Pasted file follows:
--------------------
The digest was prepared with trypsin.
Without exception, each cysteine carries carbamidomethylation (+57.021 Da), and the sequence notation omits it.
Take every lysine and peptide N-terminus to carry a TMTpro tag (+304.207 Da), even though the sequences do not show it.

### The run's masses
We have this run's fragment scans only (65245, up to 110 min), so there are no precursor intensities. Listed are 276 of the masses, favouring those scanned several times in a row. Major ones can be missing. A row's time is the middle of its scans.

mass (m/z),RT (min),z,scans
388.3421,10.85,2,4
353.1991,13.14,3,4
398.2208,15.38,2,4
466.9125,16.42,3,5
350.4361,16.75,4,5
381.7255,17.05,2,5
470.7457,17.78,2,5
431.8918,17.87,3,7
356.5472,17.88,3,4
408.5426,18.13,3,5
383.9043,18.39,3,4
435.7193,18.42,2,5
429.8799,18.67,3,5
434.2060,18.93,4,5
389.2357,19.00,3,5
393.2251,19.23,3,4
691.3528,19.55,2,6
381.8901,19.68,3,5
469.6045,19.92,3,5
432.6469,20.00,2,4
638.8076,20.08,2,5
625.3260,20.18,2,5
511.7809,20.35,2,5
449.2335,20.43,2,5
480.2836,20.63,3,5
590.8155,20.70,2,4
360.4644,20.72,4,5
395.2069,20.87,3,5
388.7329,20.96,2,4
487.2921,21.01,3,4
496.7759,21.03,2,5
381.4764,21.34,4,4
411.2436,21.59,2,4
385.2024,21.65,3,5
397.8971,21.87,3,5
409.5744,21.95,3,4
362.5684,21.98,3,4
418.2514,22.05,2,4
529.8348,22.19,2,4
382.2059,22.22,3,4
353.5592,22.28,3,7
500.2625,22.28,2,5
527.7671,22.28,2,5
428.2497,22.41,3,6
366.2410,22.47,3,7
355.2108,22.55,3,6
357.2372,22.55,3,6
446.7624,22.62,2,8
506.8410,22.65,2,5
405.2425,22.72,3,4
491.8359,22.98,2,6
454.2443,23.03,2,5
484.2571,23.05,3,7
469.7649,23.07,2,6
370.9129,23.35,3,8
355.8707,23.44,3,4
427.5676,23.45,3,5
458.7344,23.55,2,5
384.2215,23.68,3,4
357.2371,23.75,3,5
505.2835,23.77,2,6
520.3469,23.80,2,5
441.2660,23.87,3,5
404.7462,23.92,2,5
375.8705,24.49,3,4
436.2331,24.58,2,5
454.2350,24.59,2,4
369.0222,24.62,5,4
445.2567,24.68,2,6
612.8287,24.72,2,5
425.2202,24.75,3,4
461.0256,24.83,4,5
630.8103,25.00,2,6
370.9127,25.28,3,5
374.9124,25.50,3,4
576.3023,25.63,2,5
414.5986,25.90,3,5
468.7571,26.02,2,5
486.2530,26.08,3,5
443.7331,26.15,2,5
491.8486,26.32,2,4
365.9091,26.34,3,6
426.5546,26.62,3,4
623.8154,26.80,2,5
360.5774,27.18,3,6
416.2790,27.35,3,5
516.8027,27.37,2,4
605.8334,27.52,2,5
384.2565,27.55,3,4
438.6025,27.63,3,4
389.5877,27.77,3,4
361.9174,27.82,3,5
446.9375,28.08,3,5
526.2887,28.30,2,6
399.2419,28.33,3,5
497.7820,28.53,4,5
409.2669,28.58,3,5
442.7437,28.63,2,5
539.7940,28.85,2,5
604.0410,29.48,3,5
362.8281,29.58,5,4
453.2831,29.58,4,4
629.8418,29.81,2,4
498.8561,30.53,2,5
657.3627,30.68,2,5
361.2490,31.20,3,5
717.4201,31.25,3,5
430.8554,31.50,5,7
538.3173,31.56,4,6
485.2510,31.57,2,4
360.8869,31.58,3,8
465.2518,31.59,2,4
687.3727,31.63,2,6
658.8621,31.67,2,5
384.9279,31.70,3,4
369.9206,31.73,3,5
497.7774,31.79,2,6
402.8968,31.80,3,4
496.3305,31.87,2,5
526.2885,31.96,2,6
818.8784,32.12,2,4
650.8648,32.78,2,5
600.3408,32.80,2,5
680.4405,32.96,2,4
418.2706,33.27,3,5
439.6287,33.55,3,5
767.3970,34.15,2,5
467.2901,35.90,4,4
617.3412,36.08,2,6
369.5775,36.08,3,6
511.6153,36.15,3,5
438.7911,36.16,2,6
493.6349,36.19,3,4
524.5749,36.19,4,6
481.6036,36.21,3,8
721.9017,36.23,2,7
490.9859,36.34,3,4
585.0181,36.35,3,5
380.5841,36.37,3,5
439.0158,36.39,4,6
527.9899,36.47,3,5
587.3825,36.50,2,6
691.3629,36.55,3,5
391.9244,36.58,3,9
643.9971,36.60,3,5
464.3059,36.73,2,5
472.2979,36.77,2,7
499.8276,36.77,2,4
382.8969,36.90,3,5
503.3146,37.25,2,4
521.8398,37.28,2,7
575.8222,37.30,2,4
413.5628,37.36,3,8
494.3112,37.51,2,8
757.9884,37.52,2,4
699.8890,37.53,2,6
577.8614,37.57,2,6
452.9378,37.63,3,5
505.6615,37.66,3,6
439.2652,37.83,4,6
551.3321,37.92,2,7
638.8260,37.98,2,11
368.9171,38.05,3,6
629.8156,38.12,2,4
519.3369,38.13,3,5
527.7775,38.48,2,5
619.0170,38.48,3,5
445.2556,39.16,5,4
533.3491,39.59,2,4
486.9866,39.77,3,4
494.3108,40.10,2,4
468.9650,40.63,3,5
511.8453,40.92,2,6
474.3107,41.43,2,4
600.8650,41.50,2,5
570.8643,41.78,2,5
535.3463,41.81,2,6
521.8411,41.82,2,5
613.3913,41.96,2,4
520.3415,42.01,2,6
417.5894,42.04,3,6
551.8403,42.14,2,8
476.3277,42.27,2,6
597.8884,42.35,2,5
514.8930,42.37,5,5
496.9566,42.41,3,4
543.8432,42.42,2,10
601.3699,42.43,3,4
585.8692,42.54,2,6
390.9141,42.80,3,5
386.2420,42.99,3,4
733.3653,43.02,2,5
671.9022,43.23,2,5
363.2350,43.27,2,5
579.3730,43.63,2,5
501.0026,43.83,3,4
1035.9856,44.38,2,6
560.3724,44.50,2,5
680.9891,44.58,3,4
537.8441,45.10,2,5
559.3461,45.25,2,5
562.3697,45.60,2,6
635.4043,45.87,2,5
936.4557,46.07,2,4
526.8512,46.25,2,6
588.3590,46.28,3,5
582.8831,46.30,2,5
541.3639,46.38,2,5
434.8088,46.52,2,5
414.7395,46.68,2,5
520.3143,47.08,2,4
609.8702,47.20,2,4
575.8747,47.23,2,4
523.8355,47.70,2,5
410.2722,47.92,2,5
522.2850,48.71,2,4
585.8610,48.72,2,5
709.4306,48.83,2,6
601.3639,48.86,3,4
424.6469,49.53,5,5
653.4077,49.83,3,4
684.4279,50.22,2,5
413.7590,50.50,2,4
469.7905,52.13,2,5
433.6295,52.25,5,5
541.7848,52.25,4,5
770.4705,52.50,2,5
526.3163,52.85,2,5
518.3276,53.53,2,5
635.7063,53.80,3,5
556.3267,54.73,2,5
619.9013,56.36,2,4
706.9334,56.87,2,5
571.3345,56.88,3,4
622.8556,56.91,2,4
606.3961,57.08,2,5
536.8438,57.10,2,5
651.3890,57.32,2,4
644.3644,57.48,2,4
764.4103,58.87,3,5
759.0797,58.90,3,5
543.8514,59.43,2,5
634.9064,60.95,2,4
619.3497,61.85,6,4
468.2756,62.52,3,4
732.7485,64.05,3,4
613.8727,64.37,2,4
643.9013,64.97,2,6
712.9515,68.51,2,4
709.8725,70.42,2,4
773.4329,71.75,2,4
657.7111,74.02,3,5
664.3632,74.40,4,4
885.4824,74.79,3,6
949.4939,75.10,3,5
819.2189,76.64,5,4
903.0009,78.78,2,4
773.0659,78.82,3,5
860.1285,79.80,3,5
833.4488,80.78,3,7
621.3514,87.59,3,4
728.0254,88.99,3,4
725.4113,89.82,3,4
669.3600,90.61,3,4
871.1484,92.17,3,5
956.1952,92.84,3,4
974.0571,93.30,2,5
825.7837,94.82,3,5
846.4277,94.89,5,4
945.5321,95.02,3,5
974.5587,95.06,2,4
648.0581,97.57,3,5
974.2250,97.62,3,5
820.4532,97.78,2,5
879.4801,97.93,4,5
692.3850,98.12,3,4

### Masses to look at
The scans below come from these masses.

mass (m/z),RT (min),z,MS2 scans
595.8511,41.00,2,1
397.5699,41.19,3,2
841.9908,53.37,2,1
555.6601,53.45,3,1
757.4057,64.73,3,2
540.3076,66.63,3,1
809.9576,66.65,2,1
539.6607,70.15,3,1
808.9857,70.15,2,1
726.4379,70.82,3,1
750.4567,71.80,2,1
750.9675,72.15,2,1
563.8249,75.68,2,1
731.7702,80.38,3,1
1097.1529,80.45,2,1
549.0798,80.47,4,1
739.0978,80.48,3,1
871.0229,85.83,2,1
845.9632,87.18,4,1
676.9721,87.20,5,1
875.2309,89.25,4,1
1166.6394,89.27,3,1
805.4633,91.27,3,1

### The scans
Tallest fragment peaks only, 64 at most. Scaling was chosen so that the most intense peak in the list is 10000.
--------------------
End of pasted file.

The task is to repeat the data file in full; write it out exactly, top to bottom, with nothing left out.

The digest was prepared with trypsin.
Without exception, each cysteine carries carbamidomethylation (+57.021 Da), and the sequence notation omits it.
Take every lysine and peptide N-terminus to carry a TMTpro tag (+304.207 Da), even though the sequences do not show it.

### The run's masses
We have this run's fragment scans only (65245, up to 110 min), so there are no precursor intensities. Listed are 276 of the masses, favouring those scanned several times in a row. Major ones can be missing. A row's time is the middle of its scans.

mass (m/z),RT (min),z,scans
388.3421,10.85,2,4
353.1991,13.14,3,4
398.2208,15.38,2,4
466.9125,16.42,3,5
350.4361,16.75,4,5
381.7255,17.05,2,5
470.7457,17.78,2,5
431.8918,17.87,3,7
356.5472,17.88,3,4
408.5426,18.13,3,5
383.9043,18.39,3,4
435.7193,18.42,2,5
429.8799,18.67,3,5
434.2060,18.93,4,5
389.2357,19.00,3,5
393.2251,19.23,3,4
691.3528,19.55,2,6
381.8901,19.68,3,5
469.6045,19.92,3,5
432.6469,20.00,2,4
638.8076,20.08,2,5
625.3260,20.18,2,5
511.7809,20.35,2,5
449.2335,20.43,2,5
480.2836,20.63,3,5
590.8155,20.70,2,4
360.4644,20.72,4,5
395.2069,20.87,3,5
388.7329,20.96,2,4
487.2921,21.01,3,4
496.7759,21.03,2,5
381.4764,21.34,4,4
411.2436,21.59,2,4
385.2024,21.65,3,5
397.8971,21.87,3,5
409.5744,21.95,3,4
362.5684,21.98,3,4
418.2514,22.05,2,4
529.8348,22.19,2,4
382.2059,22.22,3,4
353.5592,22.28,3,7
500.2625,22.28,2,5
527.7671,22.28,2,5
428.2497,22.41,3,6
366.2410,22.47,3,7
355.2108,22.55,3,6
357.2372,22.55,3,6
446.7624,22.62,2,8
506.8410,22.65,2,5
405.2425,22.72,3,4
491.8359,22.98,2,6
454.2443,23.03,2,5
484.2571,23.05,3,7
469.7649,23.07,2,6
370.9129,23.35,3,8
355.8707,23.44,3,4
427.5676,23.45,3,5
458.7344,23.55,2,5
384.2215,23.68,3,4
357.2371,23.75,3,5
505.2835,23.77,2,6
520.3469,23.80,2,5
441.2660,23.87,3,5
404.7462,23.92,2,5
375.8705,24.49,3,4
436.2331,24.58,2,5
454.2350,24.59,2,4
369.0222,24.62,5,4
445.2567,24.68,2,6
612.8287,24.72,2,5
425.2202,24.75,3,4
461.0256,24.83,4,5
630.8103,25.00,2,6
370.9127,25.28,3,5
374.9124,25.50,3,4
576.3023,25.63,2,5
414.5986,25.90,3,5
468.7571,26.02,2,5
486.2530,26.08,3,5
443.7331,26.15,2,5
491.8486,26.32,2,4
365.9091,26.34,3,6
426.5546,26.62,3,4
623.8154,26.80,2,5
360.5774,27.18,3,6
416.2790,27.35,3,5
516.8027,27.37,2,4
605.8334,27.52,2,5
384.2565,27.55,3,4
438.6025,27.63,3,4
389.5877,27.77,3,4
361.9174,27.82,3,5
446.9375,28.08,3,5
526.2887,28.30,2,6
399.2419,28.33,3,5
497.7820,28.53,4,5
409.2669,28.58,3,5
442.7437,28.63,2,5
539.7940,28.85,2,5
604.0410,29.48,3,5
362.8281,29.58,5,4
453.2831,29.58,4,4
629.8418,29.81,2,4
498.8561,30.53,2,5
657.3627,30.68,2,5
361.2490,31.20,3,5
717.4201,31.25,3,5
430.8554,31.50,5,7
538.3173,31.56,4,6
485.2510,31.57,2,4
360.8869,31.58,3,8
465.2518,31.59,2,4
687.3727,31.63,2,6
658.8621,31.67,2,5
384.9279,31.70,3,4
369.9206,31.73,3,5
497.7774,31.79,2,6
402.8968,31.80,3,4
496.3305,31.87,2,5
526.2885,31.96,2,6
818.8784,32.12,2,4
650.8648,32.78,2,5
600.3408,32.80,2,5
680.4405,32.96,2,4
418.2706,33.27,3,5
439.6287,33.55,3,5
767.3970,34.15,2,5
467.2901,35.90,4,4
617.3412,36.08,2,6
369.5775,36.08,3,6
511.6153,36.15,3,5
438.7911,36.16,2,6
493.6349,36.19,3,4
524.5749,36.19,4,6
481.6036,36.21,3,8
721.9017,36.23,2,7
490.9859,36.34,3,4
585.0181,36.35,3,5
380.5841,36.37,3,5
439.0158,36.39,4,6
527.9899,36.47,3,5
587.3825,36.50,2,6
691.3629,36.55,3,5
391.9244,36.58,3,9
643.9971,36.60,3,5
464.3059,36.73,2,5
472.2979,36.77,2,7
499.8276,36.77,2,4
382.8969,36.90,3,5
503.3146,37.25,2,4
521.8398,37.28,2,7
575.8222,37.30,2,4
413.5628,37.36,3,8
494.3112,37.51,2,8
757.9884,37.52,2,4
699.8890,37.53,2,6
577.8614,37.57,2,6
452.9378,37.63,3,5
505.6615,37.66,3,6
439.2652,37.83,4,6
551.3321,37.92,2,7
638.8260,37.98,2,11
368.9171,38.05,3,6
629.8156,38.12,2,4
519.3369,38.13,3,5
527.7775,38.48,2,5
619.0170,38.48,3,5
445.2556,39.16,5,4
533.3491,39.59,2,4
486.9866,39.77,3,4
494.3108,40.10,2,4
468.9650,40.63,3,5
511.8453,40.92,2,6
474.3107,41.43,2,4
600.8650,41.50,2,5
570.8643,41.78,2,5
535.3463,41.81,2,6
521.8411,41.82,2,5
613.3913,41.96,2,4
520.3415,42.01,2,6
417.5894,42.04,3,6
551.8403,42.14,2,8
476.3277,42.27,2,6
597.8884,42.35,2,5
514.8930,42.37,5,5
496.9566,42.41,3,4
543.8432,42.42,2,10
601.3699,42.43,3,4
585.8692,42.54,2,6
390.9141,42.80,3,5
386.2420,42.99,3,4
733.3653,43.02,2,5
671.9022,43.23,2,5
363.2350,43.27,2,5
579.3730,43.63,2,5
501.0026,43.83,3,4
1035.9856,44.38,2,6
560.3724,44.50,2,5
680.9891,44.58,3,4
537.8441,45.10,2,5
559.3461,45.25,2,5
562.3697,45.60,2,6
635.4043,45.87,2,5
936.4557,46.07,2,4
526.8512,46.25,2,6
588.3590,46.28,3,5
582.8831,46.30,2,5
541.3639,46.38,2,5
434.8088,46.52,2,5
414.7395,46.68,2,5
520.3143,47.08,2,4
609.8702,47.20,2,4
575.8747,47.23,2,4
523.8355,47.70,2,5
410.2722,47.92,2,5
522.2850,48.71,2,4
585.8610,48.72,2,5
709.4306,48.83,2,6
601.3639,48.86,3,4
424.6469,49.53,5,5
653.4077,49.83,3,4
684.4279,50.22,2,5
413.7590,50.50,2,4
469.7905,52.13,2,5
433.6295,52.25,5,5
541.7848,52.25,4,5
770.4705,52.50,2,5
526.3163,52.85,2,5
518.3276,53.53,2,5
635.7063,53.80,3,5
556.3267,54.73,2,5
619.9013,56.36,2,4
706.9334,56.87,2,5
571.3345,56.88,3,4
622.8556,56.91,2,4
606.3961,57.08,2,5
536.8438,57.10,2,5
651.3890,57.32,2,4
644.3644,57.48,2,4
764.4103,58.87,3,5
759.0797,58.90,3,5
543.8514,59.43,2,5
634.9064,60.95,2,4
619.3497,61.85,6,4
468.2756,62.52,3,4
732.7485,64.05,3,4
613.8727,64.37,2,4
643.9013,64.97,2,6
712.9515,68.51,2,4
709.8725,70.42,2,4
773.4329,71.75,2,4
657.7111,74.02,3,5
664.3632,74.40,4,4
885.4824,74.79,3,6
949.4939,75.10,3,5
819.2189,76.64,5,4
903.0009,78.78,2,4
773.0659,78.82,3,5
860.1285,79.80,3,5
833.4488,80.78,3,7
621.3514,87.59,3,4
728.0254,88.99,3,4
725.4113,89.82,3,4
669.3600,90.61,3,4
871.1484,92.17,3,5
956.1952,92.84,3,4
974.0571,93.30,2,5
825.7837,94.82,3,5
846.4277,94.89,5,4
945.5321,95.02,3,5
974.5587,95.06,2,4
648.0581,97.57,3,5
974.2250,97.62,3,5
820.4532,97.78,2,5
879.4801,97.93,4,5
692.3850,98.12,3,4

### Masses to look at
The scans below come from these masses.

mass (m/z),RT (min),z,MS2 scans
595.8511,41.00,2,1
397.5699,41.19,3,2
841.9908,53.37,2,1
555.6601,53.45,3,1
757.4057,64.73,3,2
540.3076,66.63,3,1
809.9576,66.65,2,1
539.6607,70.15,3,1
808.9857,70.15,2,1
726.4379,70.82,3,1
750.4567,71.80,2,1
750.9675,72.15,2,1
563.8249,75.68,2,1
731.7702,80.38,3,1
1097.1529,80.45,2,1
549.0798,80.47,4,1
739.0978,80.48,3,1
871.0229,85.83,2,1
845.9632,87.18,4,1
676.9721,87.20,5,1
875.2309,89.25,4,1
1166.6394,89.27,3,1
805.4633,91.27,3,1

### The scans
Tallest fragment peaks only, 64 at most. Scaling was chosen so that the most intense peak in the list is 10000.